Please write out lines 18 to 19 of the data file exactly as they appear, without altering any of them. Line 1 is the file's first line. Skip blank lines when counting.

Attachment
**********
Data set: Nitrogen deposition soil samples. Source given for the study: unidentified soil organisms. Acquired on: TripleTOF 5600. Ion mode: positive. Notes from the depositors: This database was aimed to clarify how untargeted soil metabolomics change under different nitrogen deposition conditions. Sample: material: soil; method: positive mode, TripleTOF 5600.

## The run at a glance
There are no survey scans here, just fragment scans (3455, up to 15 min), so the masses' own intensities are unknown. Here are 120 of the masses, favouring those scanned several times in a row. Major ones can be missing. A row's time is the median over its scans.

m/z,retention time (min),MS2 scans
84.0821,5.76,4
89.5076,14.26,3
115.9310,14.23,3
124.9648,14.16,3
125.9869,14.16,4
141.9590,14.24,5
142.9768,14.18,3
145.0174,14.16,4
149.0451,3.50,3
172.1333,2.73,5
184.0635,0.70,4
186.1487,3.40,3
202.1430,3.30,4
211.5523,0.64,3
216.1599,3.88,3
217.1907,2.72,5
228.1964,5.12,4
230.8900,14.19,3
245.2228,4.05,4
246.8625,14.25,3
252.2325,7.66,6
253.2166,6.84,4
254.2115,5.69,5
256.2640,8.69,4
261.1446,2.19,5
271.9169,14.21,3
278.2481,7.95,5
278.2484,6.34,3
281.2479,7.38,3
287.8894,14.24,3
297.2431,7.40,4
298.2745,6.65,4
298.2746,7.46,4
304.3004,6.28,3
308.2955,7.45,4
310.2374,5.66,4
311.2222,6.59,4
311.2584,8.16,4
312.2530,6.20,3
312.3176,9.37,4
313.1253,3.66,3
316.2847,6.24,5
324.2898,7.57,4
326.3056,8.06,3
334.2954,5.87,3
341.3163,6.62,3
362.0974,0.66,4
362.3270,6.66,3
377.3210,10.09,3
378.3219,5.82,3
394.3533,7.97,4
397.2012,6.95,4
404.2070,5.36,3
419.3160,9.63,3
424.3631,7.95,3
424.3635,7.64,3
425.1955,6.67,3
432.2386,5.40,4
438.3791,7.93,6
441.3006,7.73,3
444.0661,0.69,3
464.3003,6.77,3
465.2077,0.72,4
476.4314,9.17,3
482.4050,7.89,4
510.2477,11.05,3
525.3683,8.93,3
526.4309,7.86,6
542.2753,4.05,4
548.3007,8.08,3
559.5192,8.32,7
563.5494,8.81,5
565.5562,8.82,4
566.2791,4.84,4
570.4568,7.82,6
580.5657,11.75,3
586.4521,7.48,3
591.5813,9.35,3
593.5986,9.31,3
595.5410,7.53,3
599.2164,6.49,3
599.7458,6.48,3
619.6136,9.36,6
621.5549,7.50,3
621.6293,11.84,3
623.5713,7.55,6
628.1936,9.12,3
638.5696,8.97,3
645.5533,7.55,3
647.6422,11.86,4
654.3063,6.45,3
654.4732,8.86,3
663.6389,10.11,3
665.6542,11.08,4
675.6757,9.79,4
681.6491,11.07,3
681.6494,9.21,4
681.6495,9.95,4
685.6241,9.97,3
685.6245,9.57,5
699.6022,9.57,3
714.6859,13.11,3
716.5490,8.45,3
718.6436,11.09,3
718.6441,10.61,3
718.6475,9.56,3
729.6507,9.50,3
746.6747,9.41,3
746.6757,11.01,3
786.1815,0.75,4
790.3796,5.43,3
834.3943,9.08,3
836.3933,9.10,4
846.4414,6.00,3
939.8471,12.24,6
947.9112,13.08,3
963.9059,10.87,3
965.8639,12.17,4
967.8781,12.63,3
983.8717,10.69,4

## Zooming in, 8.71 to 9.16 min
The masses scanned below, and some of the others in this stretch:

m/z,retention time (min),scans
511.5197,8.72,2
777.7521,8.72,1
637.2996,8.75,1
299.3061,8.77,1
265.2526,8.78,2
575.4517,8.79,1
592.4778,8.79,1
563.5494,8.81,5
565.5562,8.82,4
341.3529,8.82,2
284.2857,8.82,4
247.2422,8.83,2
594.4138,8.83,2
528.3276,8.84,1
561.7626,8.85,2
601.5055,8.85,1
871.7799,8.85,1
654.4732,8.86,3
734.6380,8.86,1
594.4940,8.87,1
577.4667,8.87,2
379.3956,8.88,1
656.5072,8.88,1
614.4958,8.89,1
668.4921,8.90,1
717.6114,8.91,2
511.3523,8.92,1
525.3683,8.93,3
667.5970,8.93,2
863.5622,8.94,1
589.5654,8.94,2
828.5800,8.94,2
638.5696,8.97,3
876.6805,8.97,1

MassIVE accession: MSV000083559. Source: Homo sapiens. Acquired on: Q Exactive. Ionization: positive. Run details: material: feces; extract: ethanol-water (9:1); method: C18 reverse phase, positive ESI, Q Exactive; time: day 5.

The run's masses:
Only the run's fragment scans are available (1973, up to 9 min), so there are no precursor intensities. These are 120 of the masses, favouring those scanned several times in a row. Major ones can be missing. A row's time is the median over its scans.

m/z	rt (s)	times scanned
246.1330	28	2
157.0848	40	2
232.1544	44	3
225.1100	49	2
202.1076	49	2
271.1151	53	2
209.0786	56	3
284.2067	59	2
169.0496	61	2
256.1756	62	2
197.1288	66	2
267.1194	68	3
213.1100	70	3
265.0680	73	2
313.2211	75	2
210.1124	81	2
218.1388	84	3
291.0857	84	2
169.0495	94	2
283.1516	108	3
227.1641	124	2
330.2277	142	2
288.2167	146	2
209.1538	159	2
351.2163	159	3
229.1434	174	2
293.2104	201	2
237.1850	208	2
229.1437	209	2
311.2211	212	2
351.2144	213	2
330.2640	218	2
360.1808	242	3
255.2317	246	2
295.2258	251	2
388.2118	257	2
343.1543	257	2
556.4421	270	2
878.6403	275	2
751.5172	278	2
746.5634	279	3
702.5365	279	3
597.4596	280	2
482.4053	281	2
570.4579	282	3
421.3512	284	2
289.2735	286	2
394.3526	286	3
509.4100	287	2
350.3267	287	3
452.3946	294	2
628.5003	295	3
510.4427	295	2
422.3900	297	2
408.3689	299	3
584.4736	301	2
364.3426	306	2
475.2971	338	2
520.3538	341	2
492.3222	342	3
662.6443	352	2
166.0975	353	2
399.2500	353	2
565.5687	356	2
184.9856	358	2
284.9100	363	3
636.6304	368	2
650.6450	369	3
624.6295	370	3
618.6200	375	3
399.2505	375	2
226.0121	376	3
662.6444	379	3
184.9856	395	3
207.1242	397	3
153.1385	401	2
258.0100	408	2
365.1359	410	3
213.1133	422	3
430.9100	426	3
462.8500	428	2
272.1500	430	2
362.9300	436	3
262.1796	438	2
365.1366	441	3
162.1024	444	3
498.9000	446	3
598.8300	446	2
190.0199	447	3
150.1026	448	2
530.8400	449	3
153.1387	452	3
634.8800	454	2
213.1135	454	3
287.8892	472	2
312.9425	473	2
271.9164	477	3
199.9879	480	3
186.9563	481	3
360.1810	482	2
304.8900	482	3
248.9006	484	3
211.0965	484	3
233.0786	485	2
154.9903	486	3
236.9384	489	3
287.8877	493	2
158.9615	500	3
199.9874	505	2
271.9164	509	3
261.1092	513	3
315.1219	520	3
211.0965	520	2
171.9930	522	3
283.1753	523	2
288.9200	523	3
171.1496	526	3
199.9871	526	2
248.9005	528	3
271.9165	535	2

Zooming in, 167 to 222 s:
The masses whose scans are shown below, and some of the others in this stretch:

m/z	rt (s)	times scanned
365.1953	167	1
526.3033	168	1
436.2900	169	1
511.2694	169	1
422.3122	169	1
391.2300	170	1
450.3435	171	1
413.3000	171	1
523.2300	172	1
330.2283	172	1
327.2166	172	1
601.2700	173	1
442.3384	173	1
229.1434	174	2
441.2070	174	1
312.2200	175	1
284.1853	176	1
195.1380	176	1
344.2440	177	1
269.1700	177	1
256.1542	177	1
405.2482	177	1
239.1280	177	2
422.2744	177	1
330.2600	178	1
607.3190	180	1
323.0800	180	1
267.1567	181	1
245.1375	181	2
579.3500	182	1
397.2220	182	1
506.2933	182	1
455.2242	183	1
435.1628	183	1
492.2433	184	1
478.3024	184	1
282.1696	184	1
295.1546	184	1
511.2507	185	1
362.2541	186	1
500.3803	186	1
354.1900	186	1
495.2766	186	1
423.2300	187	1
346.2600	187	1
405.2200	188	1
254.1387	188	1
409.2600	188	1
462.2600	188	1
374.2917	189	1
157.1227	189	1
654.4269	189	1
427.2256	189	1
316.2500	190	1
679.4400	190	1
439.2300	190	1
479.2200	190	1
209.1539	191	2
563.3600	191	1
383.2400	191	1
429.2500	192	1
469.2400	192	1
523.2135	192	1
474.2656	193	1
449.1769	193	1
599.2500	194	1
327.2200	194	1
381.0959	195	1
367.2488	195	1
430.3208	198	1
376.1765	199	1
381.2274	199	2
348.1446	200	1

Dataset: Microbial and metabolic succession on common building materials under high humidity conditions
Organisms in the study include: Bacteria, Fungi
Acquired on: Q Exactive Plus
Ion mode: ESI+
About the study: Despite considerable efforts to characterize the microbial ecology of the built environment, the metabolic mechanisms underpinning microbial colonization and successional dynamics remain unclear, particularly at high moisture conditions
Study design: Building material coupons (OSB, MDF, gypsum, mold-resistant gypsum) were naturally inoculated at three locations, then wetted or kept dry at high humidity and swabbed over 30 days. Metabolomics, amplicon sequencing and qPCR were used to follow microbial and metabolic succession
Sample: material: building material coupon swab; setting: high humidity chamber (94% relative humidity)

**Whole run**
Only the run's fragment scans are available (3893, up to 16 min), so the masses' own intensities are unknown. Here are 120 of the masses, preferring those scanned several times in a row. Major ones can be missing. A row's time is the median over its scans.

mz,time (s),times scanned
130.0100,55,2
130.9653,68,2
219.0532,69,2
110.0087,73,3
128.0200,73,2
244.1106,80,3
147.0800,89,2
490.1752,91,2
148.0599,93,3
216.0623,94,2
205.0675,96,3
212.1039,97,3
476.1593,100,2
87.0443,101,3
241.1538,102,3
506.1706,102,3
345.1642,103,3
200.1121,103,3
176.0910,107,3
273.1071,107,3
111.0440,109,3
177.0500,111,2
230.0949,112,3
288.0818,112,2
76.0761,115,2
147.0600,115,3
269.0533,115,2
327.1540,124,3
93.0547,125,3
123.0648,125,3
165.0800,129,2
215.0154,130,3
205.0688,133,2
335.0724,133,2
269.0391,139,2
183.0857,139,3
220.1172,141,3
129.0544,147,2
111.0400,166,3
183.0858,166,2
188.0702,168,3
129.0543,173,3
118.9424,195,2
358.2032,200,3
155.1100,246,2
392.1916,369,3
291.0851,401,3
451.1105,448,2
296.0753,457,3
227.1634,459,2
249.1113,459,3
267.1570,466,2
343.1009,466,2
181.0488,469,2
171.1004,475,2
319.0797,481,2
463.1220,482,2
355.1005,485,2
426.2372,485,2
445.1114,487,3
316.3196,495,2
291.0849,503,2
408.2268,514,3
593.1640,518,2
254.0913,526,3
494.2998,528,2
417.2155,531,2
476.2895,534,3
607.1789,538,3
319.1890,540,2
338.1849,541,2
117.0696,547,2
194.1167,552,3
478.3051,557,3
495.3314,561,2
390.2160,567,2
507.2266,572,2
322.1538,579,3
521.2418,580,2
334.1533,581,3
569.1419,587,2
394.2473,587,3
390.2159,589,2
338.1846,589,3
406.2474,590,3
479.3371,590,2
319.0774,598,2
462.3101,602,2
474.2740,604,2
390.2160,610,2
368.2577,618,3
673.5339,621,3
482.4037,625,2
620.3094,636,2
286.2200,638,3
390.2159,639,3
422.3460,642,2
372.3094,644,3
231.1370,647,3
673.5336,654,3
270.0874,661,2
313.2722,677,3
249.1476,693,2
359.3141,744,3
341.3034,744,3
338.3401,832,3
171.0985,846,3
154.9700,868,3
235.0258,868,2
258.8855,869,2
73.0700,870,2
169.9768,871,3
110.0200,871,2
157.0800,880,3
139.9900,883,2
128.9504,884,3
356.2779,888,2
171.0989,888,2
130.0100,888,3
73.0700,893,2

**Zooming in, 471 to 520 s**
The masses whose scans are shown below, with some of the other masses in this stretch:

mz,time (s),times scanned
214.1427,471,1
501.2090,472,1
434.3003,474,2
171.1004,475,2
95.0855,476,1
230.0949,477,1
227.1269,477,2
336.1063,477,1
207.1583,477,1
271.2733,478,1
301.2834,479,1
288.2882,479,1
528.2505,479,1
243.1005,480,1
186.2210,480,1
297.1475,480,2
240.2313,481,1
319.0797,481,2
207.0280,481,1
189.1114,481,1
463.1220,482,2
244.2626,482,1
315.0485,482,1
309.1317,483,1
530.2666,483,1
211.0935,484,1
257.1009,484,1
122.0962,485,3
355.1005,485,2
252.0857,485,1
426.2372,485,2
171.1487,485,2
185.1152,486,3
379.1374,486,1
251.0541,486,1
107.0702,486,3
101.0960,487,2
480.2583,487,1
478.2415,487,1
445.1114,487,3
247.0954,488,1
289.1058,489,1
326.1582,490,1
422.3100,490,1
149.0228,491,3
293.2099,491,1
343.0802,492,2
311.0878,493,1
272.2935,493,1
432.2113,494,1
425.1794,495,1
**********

211.5523,0.64,3
216.1599,3.88,3